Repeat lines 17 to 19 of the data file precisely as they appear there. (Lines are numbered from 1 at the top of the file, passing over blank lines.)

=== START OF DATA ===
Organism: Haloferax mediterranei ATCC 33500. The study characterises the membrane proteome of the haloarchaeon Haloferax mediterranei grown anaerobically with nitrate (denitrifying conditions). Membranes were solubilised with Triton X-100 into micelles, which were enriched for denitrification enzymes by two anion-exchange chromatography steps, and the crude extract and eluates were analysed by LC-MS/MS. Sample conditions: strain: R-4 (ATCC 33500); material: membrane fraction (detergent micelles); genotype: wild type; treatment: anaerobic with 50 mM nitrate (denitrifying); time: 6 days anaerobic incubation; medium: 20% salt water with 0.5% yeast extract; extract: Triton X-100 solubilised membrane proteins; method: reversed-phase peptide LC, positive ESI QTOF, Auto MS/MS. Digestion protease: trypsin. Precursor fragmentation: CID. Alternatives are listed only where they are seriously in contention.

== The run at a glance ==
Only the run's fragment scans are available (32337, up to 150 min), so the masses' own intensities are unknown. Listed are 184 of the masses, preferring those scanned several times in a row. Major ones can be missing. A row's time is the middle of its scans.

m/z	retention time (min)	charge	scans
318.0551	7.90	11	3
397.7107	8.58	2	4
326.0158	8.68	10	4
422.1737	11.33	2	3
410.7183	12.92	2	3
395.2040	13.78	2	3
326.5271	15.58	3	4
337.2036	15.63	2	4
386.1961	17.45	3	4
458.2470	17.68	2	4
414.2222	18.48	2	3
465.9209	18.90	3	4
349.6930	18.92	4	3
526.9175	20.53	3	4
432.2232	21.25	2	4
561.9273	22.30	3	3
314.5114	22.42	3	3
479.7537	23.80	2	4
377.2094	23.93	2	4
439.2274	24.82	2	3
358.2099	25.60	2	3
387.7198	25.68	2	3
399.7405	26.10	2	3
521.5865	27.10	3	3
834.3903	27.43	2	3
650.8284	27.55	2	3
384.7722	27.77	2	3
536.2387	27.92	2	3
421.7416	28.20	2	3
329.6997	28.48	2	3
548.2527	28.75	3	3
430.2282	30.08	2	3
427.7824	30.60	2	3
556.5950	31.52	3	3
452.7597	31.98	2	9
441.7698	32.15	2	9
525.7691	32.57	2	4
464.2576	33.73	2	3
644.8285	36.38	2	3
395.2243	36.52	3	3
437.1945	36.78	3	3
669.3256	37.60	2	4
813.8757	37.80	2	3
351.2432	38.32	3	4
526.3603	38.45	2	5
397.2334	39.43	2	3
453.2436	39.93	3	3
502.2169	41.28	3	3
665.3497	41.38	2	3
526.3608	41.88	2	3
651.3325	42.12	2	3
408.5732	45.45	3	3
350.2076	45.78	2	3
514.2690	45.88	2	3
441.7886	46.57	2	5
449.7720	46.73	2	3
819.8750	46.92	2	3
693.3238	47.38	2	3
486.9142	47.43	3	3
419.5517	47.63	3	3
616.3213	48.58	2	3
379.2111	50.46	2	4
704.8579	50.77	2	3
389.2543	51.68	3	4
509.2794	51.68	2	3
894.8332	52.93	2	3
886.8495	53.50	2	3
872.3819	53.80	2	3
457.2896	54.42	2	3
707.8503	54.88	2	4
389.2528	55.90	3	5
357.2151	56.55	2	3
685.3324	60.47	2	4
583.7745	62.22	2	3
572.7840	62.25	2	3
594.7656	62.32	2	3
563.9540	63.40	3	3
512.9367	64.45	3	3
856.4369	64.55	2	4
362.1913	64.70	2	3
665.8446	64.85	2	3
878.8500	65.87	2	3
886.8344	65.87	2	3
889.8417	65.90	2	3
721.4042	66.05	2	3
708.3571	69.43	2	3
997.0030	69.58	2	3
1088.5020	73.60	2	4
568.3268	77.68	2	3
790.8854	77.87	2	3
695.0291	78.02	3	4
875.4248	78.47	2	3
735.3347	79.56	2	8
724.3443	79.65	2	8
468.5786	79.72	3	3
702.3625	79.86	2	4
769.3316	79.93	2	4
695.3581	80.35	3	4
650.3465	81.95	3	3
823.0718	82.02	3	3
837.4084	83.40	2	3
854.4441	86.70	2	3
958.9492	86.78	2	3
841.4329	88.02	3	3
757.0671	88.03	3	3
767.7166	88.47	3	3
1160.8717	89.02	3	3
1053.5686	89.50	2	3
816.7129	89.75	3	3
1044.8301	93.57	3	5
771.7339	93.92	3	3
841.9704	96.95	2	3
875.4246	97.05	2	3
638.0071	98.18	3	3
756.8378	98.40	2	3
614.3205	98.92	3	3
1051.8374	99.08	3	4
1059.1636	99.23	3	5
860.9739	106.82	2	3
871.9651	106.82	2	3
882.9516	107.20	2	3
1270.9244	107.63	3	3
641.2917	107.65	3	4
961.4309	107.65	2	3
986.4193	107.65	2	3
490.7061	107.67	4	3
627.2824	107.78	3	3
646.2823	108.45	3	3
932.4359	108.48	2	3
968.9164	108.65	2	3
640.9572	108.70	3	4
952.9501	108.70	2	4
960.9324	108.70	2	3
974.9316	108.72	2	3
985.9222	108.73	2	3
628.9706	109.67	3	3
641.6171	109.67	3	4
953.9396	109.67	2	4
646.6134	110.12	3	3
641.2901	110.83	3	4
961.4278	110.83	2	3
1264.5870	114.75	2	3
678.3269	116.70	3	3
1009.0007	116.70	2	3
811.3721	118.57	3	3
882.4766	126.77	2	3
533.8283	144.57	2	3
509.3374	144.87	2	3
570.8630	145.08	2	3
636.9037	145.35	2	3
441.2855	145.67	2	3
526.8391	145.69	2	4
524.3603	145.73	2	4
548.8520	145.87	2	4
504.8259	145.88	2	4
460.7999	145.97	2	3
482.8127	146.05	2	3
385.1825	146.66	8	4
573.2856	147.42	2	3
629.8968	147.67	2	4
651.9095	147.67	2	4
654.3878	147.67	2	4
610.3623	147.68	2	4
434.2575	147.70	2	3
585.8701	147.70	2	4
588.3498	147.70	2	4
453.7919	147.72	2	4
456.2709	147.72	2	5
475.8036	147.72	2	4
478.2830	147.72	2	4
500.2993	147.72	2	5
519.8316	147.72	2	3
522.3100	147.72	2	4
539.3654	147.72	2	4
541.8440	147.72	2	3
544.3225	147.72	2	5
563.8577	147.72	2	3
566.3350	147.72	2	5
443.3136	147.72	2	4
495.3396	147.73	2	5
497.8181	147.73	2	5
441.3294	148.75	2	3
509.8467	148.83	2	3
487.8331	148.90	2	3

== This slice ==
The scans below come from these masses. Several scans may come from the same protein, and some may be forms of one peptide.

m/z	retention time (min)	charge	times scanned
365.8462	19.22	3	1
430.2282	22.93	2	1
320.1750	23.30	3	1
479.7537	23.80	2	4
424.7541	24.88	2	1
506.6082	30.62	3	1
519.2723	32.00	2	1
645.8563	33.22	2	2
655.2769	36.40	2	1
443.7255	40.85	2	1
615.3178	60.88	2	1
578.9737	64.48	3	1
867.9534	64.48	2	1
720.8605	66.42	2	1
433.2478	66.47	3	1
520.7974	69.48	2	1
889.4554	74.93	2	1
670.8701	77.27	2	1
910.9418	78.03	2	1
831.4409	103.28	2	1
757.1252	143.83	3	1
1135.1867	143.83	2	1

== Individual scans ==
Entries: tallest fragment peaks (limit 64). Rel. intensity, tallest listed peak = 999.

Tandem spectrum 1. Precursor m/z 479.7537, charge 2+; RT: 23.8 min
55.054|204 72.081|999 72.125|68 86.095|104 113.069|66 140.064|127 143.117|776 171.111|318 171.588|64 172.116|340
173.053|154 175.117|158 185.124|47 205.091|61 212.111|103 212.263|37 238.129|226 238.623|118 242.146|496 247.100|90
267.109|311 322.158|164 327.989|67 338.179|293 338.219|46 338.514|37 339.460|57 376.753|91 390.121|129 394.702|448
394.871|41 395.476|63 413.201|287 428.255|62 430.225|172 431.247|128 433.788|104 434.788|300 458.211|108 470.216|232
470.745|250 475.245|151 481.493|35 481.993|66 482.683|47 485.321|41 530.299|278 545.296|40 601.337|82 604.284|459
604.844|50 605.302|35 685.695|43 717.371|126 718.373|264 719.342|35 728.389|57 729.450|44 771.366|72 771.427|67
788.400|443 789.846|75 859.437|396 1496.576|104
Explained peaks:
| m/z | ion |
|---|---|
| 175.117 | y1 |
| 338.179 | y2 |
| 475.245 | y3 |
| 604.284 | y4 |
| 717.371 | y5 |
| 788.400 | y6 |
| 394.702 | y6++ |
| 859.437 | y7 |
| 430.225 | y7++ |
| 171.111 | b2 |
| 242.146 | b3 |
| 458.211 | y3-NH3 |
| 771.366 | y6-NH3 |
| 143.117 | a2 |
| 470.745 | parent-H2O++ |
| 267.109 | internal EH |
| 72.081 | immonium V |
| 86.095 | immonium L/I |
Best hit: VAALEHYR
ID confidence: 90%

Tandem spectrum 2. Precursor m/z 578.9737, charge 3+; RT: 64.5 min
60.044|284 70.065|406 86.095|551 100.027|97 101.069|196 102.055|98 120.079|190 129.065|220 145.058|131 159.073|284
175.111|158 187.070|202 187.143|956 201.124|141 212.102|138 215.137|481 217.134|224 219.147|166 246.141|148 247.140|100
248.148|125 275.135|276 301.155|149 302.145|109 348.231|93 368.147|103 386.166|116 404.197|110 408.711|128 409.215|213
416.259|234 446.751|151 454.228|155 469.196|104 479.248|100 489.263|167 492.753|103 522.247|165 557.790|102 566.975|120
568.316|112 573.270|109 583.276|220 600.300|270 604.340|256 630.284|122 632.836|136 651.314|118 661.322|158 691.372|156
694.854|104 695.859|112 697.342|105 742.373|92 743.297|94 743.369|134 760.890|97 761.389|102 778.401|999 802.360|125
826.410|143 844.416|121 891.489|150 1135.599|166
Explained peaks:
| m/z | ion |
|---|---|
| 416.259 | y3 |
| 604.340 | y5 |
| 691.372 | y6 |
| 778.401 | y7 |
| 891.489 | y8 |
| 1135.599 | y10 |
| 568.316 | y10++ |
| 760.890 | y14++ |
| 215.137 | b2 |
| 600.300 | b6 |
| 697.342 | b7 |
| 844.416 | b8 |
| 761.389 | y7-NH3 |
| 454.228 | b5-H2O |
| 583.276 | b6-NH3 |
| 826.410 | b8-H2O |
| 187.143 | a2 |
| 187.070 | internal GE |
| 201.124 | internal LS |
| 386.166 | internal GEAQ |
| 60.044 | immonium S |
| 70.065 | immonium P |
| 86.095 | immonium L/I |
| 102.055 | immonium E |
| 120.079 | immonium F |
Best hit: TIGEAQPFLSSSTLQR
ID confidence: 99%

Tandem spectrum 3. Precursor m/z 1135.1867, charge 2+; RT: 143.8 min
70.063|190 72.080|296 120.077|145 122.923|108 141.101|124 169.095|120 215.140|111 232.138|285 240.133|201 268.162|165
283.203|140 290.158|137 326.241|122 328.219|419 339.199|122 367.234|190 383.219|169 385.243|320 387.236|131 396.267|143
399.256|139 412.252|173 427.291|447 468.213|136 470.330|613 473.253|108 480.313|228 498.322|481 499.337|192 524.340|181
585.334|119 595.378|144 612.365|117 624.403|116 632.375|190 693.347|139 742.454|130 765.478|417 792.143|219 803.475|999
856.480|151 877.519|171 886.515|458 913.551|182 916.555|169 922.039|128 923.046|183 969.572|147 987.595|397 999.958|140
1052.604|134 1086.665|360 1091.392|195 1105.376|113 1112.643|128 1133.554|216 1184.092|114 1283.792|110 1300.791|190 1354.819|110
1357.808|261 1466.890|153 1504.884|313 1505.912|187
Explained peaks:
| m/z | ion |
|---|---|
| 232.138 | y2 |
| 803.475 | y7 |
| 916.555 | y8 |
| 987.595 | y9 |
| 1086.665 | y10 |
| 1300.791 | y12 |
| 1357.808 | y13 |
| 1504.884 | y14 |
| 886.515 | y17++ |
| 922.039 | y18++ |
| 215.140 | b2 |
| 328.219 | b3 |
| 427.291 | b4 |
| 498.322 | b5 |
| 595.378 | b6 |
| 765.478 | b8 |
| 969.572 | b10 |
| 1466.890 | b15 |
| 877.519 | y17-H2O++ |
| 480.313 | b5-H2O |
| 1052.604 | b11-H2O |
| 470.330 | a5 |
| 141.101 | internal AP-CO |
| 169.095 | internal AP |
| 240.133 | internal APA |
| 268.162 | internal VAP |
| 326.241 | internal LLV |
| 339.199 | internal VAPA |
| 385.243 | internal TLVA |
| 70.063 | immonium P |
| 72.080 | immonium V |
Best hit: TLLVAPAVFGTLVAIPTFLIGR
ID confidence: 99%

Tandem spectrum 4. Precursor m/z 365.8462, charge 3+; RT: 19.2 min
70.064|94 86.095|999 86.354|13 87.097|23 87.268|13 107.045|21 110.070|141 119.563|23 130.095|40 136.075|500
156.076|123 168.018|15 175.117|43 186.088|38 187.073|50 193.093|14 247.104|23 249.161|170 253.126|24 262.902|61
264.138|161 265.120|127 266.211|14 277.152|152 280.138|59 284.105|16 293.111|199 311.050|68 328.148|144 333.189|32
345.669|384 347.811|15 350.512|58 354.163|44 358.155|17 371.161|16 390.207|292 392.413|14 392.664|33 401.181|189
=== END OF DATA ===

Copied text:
349.6930	18.92	4	3
526.9175	20.53	3	4
432.2232	21.25	2	4